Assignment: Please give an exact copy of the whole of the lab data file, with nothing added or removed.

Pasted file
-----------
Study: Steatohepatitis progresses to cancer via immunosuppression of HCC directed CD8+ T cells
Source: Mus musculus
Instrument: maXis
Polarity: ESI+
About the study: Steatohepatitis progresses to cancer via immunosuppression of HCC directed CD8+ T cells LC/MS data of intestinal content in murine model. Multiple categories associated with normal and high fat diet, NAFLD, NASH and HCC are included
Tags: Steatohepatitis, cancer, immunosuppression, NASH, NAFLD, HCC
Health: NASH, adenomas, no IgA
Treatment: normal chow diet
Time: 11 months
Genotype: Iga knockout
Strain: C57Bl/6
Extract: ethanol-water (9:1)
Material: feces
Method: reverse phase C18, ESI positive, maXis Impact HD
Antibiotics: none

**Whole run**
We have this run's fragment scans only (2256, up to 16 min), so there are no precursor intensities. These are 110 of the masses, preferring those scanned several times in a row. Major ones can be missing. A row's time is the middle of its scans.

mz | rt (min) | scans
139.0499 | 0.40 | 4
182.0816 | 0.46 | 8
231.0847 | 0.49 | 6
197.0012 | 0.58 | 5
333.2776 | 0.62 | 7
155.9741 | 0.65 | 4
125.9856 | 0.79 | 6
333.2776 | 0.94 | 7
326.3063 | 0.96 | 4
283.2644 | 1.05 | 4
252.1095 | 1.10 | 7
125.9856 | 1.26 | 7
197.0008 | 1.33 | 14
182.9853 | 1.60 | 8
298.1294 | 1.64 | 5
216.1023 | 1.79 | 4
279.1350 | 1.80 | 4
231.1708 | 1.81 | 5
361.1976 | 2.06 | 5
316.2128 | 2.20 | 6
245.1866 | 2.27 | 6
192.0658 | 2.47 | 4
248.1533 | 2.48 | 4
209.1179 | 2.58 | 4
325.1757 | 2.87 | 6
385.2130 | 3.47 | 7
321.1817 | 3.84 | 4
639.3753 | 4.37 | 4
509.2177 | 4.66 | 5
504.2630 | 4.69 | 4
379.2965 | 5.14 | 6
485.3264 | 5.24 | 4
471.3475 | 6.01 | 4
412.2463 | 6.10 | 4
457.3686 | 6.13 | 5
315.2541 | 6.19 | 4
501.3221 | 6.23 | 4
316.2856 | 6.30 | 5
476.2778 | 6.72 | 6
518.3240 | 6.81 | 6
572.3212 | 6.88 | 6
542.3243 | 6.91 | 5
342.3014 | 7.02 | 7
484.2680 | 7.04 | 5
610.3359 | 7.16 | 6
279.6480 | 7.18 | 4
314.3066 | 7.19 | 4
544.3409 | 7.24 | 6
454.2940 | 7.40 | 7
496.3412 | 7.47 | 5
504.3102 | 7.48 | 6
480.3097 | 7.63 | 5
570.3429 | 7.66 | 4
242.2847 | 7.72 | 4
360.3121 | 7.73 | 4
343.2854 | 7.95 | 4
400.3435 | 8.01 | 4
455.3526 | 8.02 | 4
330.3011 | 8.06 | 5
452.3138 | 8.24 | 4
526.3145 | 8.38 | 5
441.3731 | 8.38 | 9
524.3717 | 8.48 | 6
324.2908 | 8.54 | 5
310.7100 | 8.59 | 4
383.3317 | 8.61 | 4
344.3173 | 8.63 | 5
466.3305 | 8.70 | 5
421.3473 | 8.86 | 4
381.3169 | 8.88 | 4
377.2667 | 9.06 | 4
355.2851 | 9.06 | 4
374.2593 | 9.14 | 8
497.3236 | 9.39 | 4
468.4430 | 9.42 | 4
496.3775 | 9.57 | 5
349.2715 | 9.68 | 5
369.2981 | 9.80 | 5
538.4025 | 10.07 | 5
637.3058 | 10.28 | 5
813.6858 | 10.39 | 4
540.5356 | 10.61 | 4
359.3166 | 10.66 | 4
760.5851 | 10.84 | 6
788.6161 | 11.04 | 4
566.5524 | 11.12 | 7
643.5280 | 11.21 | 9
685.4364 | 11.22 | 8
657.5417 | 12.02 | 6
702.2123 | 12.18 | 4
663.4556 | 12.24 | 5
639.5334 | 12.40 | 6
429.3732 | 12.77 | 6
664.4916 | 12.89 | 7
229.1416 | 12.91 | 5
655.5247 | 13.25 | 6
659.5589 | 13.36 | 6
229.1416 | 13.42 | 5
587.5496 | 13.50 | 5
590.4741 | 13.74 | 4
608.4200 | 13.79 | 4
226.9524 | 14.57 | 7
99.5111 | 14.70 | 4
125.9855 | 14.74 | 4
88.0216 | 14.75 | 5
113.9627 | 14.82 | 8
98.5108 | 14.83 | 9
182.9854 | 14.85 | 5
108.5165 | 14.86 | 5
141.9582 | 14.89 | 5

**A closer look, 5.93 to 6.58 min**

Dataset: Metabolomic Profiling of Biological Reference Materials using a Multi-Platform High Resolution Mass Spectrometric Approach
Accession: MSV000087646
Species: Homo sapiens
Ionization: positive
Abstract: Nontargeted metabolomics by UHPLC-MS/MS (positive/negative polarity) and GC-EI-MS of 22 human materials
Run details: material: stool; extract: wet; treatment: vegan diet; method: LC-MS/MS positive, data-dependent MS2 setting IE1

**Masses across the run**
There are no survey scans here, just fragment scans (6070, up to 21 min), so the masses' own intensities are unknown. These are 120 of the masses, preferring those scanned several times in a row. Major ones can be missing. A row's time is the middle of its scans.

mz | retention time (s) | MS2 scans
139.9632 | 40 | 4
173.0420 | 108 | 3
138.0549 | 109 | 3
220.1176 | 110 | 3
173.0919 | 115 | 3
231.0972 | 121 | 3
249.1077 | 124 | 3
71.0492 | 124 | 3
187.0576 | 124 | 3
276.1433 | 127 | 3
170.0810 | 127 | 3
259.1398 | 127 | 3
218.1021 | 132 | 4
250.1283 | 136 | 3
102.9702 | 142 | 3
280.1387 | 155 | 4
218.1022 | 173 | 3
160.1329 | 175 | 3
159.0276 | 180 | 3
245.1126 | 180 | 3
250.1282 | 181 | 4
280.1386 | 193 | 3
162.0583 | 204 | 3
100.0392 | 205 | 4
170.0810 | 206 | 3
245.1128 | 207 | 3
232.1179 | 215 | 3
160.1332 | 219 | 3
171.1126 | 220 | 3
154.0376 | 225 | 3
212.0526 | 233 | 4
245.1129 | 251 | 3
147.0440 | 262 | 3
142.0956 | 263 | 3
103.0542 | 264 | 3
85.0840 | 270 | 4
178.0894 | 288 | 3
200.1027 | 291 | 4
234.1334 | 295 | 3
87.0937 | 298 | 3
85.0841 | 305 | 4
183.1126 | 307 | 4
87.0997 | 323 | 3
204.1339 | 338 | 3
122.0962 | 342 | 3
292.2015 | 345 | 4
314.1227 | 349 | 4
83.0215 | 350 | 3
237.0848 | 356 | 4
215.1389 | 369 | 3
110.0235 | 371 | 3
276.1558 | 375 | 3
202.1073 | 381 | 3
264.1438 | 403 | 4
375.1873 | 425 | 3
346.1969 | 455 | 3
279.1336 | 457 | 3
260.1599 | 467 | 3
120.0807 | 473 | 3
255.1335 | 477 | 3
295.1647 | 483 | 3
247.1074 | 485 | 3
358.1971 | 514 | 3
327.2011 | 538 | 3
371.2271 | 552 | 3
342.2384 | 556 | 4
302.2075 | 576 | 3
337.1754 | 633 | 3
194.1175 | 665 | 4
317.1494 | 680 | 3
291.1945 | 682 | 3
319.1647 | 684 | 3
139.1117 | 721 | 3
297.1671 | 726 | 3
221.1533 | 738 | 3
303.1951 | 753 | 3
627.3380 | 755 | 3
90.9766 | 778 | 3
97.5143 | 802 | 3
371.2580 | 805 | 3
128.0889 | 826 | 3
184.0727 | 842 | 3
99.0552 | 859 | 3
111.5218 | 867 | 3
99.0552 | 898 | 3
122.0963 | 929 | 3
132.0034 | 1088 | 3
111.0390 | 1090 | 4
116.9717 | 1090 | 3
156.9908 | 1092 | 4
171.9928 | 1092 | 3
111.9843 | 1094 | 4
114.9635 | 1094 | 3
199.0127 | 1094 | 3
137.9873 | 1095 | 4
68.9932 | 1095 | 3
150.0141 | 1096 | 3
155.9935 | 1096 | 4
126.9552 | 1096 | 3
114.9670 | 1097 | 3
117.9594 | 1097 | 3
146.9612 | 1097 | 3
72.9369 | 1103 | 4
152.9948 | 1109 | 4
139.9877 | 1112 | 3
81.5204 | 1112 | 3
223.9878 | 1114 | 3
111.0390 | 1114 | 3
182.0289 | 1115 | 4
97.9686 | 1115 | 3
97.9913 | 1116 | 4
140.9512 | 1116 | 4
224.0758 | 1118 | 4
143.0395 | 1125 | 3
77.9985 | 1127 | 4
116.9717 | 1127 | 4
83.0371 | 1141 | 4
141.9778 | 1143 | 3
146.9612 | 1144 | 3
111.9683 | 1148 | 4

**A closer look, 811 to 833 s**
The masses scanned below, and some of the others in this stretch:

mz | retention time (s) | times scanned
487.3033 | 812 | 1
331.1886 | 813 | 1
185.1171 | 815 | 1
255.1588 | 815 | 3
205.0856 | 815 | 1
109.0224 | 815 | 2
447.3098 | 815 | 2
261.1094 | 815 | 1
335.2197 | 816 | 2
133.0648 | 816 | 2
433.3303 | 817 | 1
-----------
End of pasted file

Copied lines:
Study: Steatohepatitis progresses to cancer via immunosuppression of HCC directed CD8+ T cells
Source: Mus musculus
Instrument: maXis
Polarity: ESI+
About the study: Steatohepatitis progresses to cancer via immunosuppression of HCC directed CD8+ T cells LC/MS data of intestinal content in murine model. Multiple categories associated with normal and high fat diet, NAFLD, NASH and HCC are included
Tags: Steatohepatitis, cancer, immunosuppression, NASH, NAFLD, HCC
Health: NASH, adenomas, no IgA
Treatment: normal chow diet
Time: 11 months
Genotype: Iga knockout
Strain: C57Bl/6
Extract: ethanol-water (9:1)
Material: feces
Method: reverse phase C18, ESI positive, maXis Impact HD
Antibiotics: none

**Whole run**
We have this run's fragment scans only (2256, up to 16 min), so there are no precursor intensities. These are 110 of the masses, preferring those scanned several times in a row. Major ones can be missing. A row's time is the middle of its scans.

mz | rt (min) | scans
139.0499 | 0.40 | 4
182.0816 | 0.46 | 8
231.0847 | 0.49 | 6
197.0012 | 0.58 | 5
333.2776 | 0.62 | 7
155.9741 | 0.65 | 4
125.9856 | 0.79 | 6
333.2776 | 0.94 | 7
326.3063 | 0.96 | 4
283.2644 | 1.05 | 4
252.1095 | 1.10 | 7
125.9856 | 1.26 | 7
197.0008 | 1.33 | 14
182.9853 | 1.60 | 8
298.1294 | 1.64 | 5
216.1023 | 1.79 | 4
279.1350 | 1.80 | 4
231.1708 | 1.81 | 5
361.1976 | 2.06 | 5
316.2128 | 2.20 | 6
245.1866 | 2.27 | 6
192.0658 | 2.47 | 4
248.1533 | 2.48 | 4
209.1179 | 2.58 | 4
325.1757 | 2.87 | 6
385.2130 | 3.47 | 7
321.1817 | 3.84 | 4
639.3753 | 4.37 | 4
509.2177 | 4.66 | 5
504.2630 | 4.69 | 4
379.2965 | 5.14 | 6
485.3264 | 5.24 | 4
471.3475 | 6.01 | 4
412.2463 | 6.10 | 4
457.3686 | 6.13 | 5
315.2541 | 6.19 | 4
501.3221 | 6.23 | 4
316.2856 | 6.30 | 5
476.2778 | 6.72 | 6
518.3240 | 6.81 | 6
572.3212 | 6.88 | 6
542.3243 | 6.91 | 5
342.3014 | 7.02 | 7
484.2680 | 7.04 | 5
610.3359 | 7.16 | 6
279.6480 | 7.18 | 4
314.3066 | 7.19 | 4
544.3409 | 7.24 | 6
454.2940 | 7.40 | 7
496.3412 | 7.47 | 5
504.3102 | 7.48 | 6
480.3097 | 7.63 | 5
570.3429 | 7.66 | 4
242.2847 | 7.72 | 4
360.3121 | 7.73 | 4
343.2854 | 7.95 | 4
400.3435 | 8.01 | 4
455.3526 | 8.02 | 4
330.3011 | 8.06 | 5
452.3138 | 8.24 | 4
526.3145 | 8.38 | 5
441.3731 | 8.38 | 9
524.3717 | 8.48 | 6
324.2908 | 8.54 | 5
310.7100 | 8.59 | 4
383.3317 | 8.61 | 4
344.3173 | 8.63 | 5
466.3305 | 8.70 | 5
421.3473 | 8.86 | 4
381.3169 | 8.88 | 4
377.2667 | 9.06 | 4
355.2851 | 9.06 | 4
374.2593 | 9.14 | 8
497.3236 | 9.39 | 4
468.4430 | 9.42 | 4
496.3775 | 9.57 | 5
349.2715 | 9.68 | 5
369.2981 | 9.80 | 5
538.4025 | 10.07 | 5
637.3058 | 10.28 | 5
813.6858 | 10.39 | 4
540.5356 | 10.61 | 4
359.3166 | 10.66 | 4
760.5851 | 10.84 | 6
788.6161 | 11.04 | 4
566.5524 | 11.12 | 7
643.5280 | 11.21 | 9
685.4364 | 11.22 | 8
657.5417 | 12.02 | 6
702.2123 | 12.18 | 4
663.4556 | 12.24 | 5
639.5334 | 12.40 | 6
429.3732 | 12.77 | 6
664.4916 | 12.89 | 7
229.1416 | 12.91 | 5
655.5247 | 13.25 | 6
659.5589 | 13.36 | 6
229.1416 | 13.42 | 5
587.5496 | 13.50 | 5
590.4741 | 13.74 | 4
608.4200 | 13.79 | 4
226.9524 | 14.57 | 7
99.5111 | 14.70 | 4
125.9855 | 14.74 | 4
88.0216 | 14.75 | 5
113.9627 | 14.82 | 8
98.5108 | 14.83 | 9
182.9854 | 14.85 | 5
108.5165 | 14.86 | 5
141.9582 | 14.89 | 5

**A closer look, 5.93 to 6.58 min**

Dataset: Metabolomic Profiling of Biological Reference Materials using a Multi-Platform High Resolution Mass Spectrometric Approach
Accession: MSV000087646
Species: Homo sapiens
Ionization: positive
Abstract: Nontargeted metabolomics by UHPLC-MS/MS (positive/negative polarity) and GC-EI-MS of 22 human materials
Run details: material: stool; extract: wet; treatment: vegan diet; method: LC-MS/MS positive, data-dependent MS2 setting IE1

**Masses across the run**
There are no survey scans here, just fragment scans (6070, up to 21 min), so the masses' own intensities are unknown. These are 120 of the masses, preferring those scanned several times in a row. Major ones can be missing. A row's time is the middle of its scans.

mz | retention time (s) | MS2 scans
139.9632 | 40 | 4
173.0420 | 108 | 3
138.0549 | 109 | 3
220.1176 | 110 | 3
173.0919 | 115 | 3
231.0972 | 121 | 3
249.1077 | 124 | 3
71.0492 | 124 | 3
187.0576 | 124 | 3
276.1433 | 127 | 3
170.0810 | 127 | 3
259.1398 | 127 | 3
218.1021 | 132 | 4
250.1283 | 136 | 3
102.9702 | 142 | 3
280.1387 | 155 | 4
218.1022 | 173 | 3
160.1329 | 175 | 3
159.0276 | 180 | 3
245.1126 | 180 | 3
250.1282 | 181 | 4
280.1386 | 193 | 3
162.0583 | 204 | 3
100.0392 | 205 | 4
170.0810 | 206 | 3
245.1128 | 207 | 3
232.1179 | 215 | 3
160.1332 | 219 | 3
171.1126 | 220 | 3
154.0376 | 225 | 3
212.0526 | 233 | 4
245.1129 | 251 | 3
147.0440 | 262 | 3
142.0956 | 263 | 3
103.0542 | 264 | 3
85.0840 | 270 | 4
178.0894 | 288 | 3
200.1027 | 291 | 4
234.1334 | 295 | 3
87.0937 | 298 | 3
85.0841 | 305 | 4
183.1126 | 307 | 4
87.0997 | 323 | 3
204.1339 | 338 | 3
122.0962 | 342 | 3
292.2015 | 345 | 4
314.1227 | 349 | 4
83.0215 | 350 | 3
237.0848 | 356 | 4
215.1389 | 369 | 3
110.0235 | 371 | 3
276.1558 | 375 | 3
202.1073 | 381 | 3
264.1438 | 403 | 4
375.1873 | 425 | 3
346.1969 | 455 | 3
279.1336 | 457 | 3
260.1599 | 467 | 3
120.0807 | 473 | 3
255.1335 | 477 | 3
295.1647 | 483 | 3
247.1074 | 485 | 3
358.1971 | 514 | 3
327.2011 | 538 | 3
371.2271 | 552 | 3
342.2384 | 556 | 4
302.2075 | 576 | 3
337.1754 | 633 | 3
194.1175 | 665 | 4
317.1494 | 680 | 3
291.1945 | 682 | 3
319.1647 | 684 | 3
139.1117 | 721 | 3
297.1671 | 726 | 3
221.1533 | 738 | 3
303.1951 | 753 | 3
627.3380 | 755 | 3
90.9766 | 778 | 3
97.5143 | 802 | 3
371.2580 | 805 | 3
128.0889 | 826 | 3
184.0727 | 842 | 3
99.0552 | 859 | 3
111.5218 | 867 | 3
99.0552 | 898 | 3
122.0963 | 929 | 3
132.0034 | 1088 | 3
111.0390 | 1090 | 4
116.9717 | 1090 | 3
156.9908 | 1092 | 4
171.9928 | 1092 | 3
111.9843 | 1094 | 4
114.9635 | 1094 | 3
199.0127 | 1094 | 3
137.9873 | 1095 | 4
68.9932 | 1095 | 3
150.0141 | 1096 | 3
155.9935 | 1096 | 4
126.9552 | 1096 | 3
114.9670 | 1097 | 3
117.9594 | 1097 | 3
146.9612 | 1097 | 3
72.9369 | 1103 | 4
152.9948 | 1109 | 4
139.9877 | 1112 | 3
81.5204 | 1112 | 3
223.9878 | 1114 | 3
111.0390 | 1114 | 3
182.0289 | 1115 | 4
97.9686 | 1115 | 3
97.9913 | 1116 | 4
140.9512 | 1116 | 4
224.0758 | 1118 | 4
143.0395 | 1125 | 3
77.9985 | 1127 | 4
116.9717 | 1127 | 4
83.0371 | 1141 | 4
141.9778 | 1143 | 3
146.9612 | 1144 | 3
111.9683 | 1148 | 4

**A closer look, 811 to 833 s**
The masses scanned below, and some of the others in this stretch:

mz | retention time (s) | times scanned
487.3033 | 812 | 1
331.1886 | 813 | 1
185.1171 | 815 | 1
255.1588 | 815 | 3
205.0856 | 815 | 1
109.0224 | 815 | 2
447.3098 | 815 | 2
261.1094 | 815 | 1
335.2197 | 816 | 2
133.0648 | 816 | 2
433.3303 | 817 | 1